While Hammond housed those thoughts on his Sunday longs, others, like Kimihara and Pawgoski for example, could think of nothing more than the task at hand.  The last three miles of the long run demanded their undivided attention.  Thoughts secondary to the immediate task of finishing vaporized over the last twenty percent.  They entered survival mode.  Similar to a Springvale threshold but not exactly the same.  At ten the fade started and Pawgoski lost sense of himself.  Form.  Focus on form, Hartman had told them.  Use your arms.  Not just your legs.  He tried but it didn’t help all that much.  Maybe it got him over a hill or through a narrow defile then he returned to his dead legs.  For the last mile he told, no promised, himself not to look at his wrist.  He held off as long as he could but gave way in a moment of unthinking.  He played this game every week over a route in which he wasn’t familiar.  Avoid, avoid, avoid for the first ten and then look, look, look obsessively over the last three.  Once you start, you can’t stop.  75:07, 76:01, 79:30, 86:05, 86:58, 87:59, 89:16.  He’d swear on his momma’s grave that at least ten minutes passed only to look down and discover that three had elapsed.  Devastating.  And it can’t be stopped.  Once initialized the watch game doesn’t end until the run does.  It becomes an exercise in psychological strength.  What does one do when he thinks he’s one mile from the finish only to learn that it’s two and a half?  Does he stop, slow, or quit?  Does he maintain, surge, bear down?  The answer to these questions defines the harrier.  That’s what Hartman was doing with these Sunday longs.  He was asking his team a question, a question that they must all answer for themselves.  It was always the same question and if they allowed themselves to be asked again and again they would arrive at the correct answer, for it was antithetical to the human condition to accept defeat Sunday after Sunday.

     At church he wished he was on trail.  On trail he wished he was at church.  Hartman’s installation of a Sunday practice caused the pious boy much ambivalence.  He never experienced such feelings; he had always possessed surety and confidence in all things.  In God.  In family.  In running.  In coach.  In favorite baseball team.  His personal angst led to the development of the smallest possible rift with his parents.  He wanted to please them.  They wanted him to go to church.  He wanted to run and go to church.  This dilemma manifested itself into impossible conjurations: an unwalled church in the woods with a mobile congregation or a miniature church that he could hold in his hand while running the trails.  In one moment he wished the whole team would convert and experience his conflict.  They were so oblivious and teased what they did not understand.  In another moment he denounced his religion and vowed to take a spiritual life devoid of bureaucratic dogma and mandates.  He wanted God on Sundays not an antiquated editorial.  And did Jesus really want him to wear a blazer in an eighty-five degree unairconditioned power?  He never thought such thoughts, never thought of emerging from the larva, before the fall of his sophomore year.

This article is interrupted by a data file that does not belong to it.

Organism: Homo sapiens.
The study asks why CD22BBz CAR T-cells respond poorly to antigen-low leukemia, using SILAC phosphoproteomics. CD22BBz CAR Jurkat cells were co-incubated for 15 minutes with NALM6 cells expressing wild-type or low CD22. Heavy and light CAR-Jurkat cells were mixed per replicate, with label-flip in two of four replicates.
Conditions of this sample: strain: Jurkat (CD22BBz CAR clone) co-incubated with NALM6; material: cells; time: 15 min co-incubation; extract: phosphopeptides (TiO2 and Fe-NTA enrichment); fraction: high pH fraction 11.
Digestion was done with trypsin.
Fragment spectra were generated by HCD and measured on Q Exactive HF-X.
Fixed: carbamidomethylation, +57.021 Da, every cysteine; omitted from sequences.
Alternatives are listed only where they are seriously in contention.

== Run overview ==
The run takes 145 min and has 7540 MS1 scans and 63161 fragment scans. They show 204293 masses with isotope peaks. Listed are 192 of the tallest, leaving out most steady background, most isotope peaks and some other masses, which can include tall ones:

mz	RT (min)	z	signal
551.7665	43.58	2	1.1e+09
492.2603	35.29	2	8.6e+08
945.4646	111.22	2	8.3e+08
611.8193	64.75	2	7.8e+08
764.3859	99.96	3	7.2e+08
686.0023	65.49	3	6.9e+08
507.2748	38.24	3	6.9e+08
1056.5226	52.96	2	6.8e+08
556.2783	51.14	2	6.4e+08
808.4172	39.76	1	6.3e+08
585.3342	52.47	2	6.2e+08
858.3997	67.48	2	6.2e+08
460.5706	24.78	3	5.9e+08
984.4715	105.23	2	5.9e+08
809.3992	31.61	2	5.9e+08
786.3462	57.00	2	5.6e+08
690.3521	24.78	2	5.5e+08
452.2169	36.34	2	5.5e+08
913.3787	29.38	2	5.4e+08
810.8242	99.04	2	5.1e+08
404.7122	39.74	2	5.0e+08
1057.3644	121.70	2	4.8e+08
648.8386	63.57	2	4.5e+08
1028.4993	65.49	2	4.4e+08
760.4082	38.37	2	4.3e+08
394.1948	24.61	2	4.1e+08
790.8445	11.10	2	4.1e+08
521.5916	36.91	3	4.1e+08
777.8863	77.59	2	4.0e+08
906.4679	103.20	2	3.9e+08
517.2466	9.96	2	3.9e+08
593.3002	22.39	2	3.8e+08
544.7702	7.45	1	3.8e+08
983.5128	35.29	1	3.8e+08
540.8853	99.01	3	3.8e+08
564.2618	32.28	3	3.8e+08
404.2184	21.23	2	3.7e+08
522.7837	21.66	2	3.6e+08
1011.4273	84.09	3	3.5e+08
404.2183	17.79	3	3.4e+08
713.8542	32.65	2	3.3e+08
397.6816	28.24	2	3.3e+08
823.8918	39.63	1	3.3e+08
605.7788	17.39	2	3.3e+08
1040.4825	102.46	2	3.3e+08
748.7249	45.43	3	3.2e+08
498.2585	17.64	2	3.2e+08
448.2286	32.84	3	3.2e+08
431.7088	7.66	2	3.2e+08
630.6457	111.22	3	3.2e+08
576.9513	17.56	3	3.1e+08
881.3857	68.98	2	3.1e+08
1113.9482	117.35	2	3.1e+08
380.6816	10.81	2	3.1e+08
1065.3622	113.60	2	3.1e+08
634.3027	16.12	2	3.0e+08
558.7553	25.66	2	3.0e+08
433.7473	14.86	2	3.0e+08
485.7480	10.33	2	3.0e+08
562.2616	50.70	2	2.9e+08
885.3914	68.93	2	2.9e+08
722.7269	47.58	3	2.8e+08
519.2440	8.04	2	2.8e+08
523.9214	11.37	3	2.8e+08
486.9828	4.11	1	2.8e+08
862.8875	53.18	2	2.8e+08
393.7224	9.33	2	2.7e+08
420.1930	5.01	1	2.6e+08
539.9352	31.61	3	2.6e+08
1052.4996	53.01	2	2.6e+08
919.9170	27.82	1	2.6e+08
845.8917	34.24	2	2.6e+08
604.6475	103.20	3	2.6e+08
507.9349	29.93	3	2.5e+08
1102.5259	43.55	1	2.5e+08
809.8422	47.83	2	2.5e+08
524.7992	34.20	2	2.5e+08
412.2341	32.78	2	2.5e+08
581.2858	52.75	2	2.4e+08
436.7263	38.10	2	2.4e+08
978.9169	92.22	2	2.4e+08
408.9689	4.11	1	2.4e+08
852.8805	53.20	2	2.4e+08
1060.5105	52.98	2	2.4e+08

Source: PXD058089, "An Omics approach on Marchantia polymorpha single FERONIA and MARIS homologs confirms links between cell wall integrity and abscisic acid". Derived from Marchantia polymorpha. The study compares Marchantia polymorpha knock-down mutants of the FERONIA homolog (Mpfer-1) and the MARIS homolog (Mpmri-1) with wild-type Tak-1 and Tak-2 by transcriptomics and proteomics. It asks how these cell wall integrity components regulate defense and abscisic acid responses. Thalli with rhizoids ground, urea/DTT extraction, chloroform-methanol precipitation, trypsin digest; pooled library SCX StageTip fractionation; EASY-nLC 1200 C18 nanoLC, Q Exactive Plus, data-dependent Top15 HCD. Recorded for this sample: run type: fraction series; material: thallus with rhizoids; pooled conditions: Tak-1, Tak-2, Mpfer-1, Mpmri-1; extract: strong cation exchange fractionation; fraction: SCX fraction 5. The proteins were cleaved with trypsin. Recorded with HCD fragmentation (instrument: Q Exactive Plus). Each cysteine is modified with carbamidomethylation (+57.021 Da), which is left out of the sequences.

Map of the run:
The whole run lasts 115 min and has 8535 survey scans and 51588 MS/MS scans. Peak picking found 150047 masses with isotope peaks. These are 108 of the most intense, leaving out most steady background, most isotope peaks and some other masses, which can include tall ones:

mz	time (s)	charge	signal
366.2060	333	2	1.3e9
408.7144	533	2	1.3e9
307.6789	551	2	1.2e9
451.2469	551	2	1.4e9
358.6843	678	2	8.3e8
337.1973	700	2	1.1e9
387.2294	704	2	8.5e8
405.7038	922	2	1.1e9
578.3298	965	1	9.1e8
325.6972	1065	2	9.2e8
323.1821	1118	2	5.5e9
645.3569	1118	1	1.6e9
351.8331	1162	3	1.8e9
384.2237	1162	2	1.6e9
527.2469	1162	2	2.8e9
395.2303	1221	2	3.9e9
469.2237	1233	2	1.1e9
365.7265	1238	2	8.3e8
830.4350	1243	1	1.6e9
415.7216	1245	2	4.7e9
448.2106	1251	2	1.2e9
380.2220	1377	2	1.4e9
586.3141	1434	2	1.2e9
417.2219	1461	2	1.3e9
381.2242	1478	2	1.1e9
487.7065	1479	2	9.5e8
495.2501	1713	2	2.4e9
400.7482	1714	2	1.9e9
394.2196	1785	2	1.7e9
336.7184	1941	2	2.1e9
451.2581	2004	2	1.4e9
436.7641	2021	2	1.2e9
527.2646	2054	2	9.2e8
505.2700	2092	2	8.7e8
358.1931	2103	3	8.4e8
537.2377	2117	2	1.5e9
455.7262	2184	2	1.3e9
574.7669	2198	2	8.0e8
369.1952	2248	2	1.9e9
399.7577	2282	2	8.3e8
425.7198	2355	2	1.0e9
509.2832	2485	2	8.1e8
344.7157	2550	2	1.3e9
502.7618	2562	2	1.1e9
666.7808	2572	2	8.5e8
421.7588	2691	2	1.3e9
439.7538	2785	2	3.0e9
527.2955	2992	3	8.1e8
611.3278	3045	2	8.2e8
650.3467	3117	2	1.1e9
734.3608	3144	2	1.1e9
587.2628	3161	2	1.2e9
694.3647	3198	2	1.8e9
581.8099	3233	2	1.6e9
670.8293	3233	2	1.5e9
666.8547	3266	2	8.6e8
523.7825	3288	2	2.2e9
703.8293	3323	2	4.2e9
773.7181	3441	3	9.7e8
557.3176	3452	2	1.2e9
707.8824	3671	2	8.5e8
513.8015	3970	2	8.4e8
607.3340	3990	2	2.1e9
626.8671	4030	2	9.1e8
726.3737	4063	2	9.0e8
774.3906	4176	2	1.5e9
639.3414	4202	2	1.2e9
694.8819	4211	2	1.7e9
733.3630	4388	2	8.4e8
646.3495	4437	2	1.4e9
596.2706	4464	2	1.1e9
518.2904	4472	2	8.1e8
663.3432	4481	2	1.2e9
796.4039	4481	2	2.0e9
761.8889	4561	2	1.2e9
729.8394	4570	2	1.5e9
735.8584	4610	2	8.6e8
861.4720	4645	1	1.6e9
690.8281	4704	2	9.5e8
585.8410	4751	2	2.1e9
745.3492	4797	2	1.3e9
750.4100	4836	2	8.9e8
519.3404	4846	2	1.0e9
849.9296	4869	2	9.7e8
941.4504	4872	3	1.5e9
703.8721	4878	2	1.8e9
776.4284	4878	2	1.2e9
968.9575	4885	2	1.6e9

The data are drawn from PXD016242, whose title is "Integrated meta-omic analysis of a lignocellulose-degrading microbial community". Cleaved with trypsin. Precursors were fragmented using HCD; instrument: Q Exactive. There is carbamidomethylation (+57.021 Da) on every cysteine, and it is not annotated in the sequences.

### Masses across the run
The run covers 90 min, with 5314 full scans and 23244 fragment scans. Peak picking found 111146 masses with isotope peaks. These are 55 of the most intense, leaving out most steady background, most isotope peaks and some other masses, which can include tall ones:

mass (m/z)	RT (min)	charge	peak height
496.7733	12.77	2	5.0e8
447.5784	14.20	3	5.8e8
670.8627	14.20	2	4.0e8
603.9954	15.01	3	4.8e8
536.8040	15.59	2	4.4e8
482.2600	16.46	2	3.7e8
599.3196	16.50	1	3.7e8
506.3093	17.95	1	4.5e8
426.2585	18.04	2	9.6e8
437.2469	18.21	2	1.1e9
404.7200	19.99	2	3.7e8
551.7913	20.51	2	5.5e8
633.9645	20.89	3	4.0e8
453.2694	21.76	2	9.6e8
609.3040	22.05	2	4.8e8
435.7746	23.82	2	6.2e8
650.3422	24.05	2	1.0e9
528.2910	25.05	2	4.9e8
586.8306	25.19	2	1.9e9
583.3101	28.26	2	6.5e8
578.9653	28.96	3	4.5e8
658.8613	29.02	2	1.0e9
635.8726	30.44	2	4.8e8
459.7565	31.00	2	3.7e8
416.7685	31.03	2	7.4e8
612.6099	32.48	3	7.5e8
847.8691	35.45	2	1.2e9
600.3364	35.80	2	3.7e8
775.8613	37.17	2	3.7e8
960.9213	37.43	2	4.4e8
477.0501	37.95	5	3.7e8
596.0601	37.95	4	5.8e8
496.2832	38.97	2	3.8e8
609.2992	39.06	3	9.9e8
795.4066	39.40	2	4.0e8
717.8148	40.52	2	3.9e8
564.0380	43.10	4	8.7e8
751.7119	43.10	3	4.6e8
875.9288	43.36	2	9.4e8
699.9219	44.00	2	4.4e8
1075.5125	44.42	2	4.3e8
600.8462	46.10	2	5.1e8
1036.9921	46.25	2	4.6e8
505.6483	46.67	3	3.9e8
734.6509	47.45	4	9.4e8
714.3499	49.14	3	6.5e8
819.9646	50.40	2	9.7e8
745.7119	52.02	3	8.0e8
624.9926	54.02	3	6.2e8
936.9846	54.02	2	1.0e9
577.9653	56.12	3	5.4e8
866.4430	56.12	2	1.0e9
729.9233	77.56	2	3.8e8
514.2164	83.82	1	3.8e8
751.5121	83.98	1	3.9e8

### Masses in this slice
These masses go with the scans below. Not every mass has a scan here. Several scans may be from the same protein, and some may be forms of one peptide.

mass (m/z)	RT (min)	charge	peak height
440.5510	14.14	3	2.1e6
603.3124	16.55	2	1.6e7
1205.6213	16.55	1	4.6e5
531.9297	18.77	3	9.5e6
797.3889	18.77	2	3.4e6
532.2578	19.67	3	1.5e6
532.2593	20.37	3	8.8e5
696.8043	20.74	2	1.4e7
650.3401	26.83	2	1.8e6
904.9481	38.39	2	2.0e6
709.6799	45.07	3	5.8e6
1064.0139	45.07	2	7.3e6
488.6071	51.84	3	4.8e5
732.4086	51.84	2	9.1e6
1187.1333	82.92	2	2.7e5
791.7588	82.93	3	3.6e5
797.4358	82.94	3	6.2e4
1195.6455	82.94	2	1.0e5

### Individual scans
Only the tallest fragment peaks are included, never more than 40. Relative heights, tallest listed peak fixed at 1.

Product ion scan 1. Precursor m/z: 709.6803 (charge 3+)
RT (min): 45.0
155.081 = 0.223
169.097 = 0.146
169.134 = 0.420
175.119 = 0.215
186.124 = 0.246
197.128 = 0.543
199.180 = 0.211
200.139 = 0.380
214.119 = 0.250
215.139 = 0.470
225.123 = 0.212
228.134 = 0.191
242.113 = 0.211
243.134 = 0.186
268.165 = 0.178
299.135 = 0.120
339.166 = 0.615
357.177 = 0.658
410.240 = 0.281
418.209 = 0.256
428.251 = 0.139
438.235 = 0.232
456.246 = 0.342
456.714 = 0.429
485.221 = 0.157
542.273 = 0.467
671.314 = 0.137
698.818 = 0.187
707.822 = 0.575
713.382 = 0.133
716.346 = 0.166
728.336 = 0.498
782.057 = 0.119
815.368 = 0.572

Every Sunday morning Hartman picked them up in his van right in front of the Dank Tank.  Departure time was 8:28.  If he was in a good mood, he’d allow a two-minute grace period before leaving.  If you missed the van, somebody was in the backseat dialing a number or texting the location of the run.  He never told them where they were going until the morning of.  Starting on Thursday, their off day, they played a guessing game and nobody had guessed right so far in three chances.
     They were always done with the Sunday long before eleven am.  Hartman made that an objective: Run thirteen miles.  Finish by 11:00.  LSD to marathon pace.  He reiterated week after week that this run built aerobic capacity.  Just finishing it was enough for most of them.  Of course, he told his top five that this need not be so easy as he portended publicly.  Upperclassmen could handle it.  They didn’t mind because the faster they ran the sooner they could focus on the food.  An unspoken tradition had developed over the last month: you show up and run, Hartman buys you breakfast.  Probably illegal according to the state high school governing body of athletics but he did it anyway.  He knew gathering a group of young men to break bread together did more for team than the run itself.  Everyone appreciated breakfast on the old man who knew good, clean spirited camaraderie was hard to coach.  


Anonymous said...

Love the "unwalled church in the woods with a mobile congregation". Great line and great chapter that embodies what most people think and feel, no matter their viewpoints or mindsets. Running simplifies everything!


KG said...

Thanks Muddy!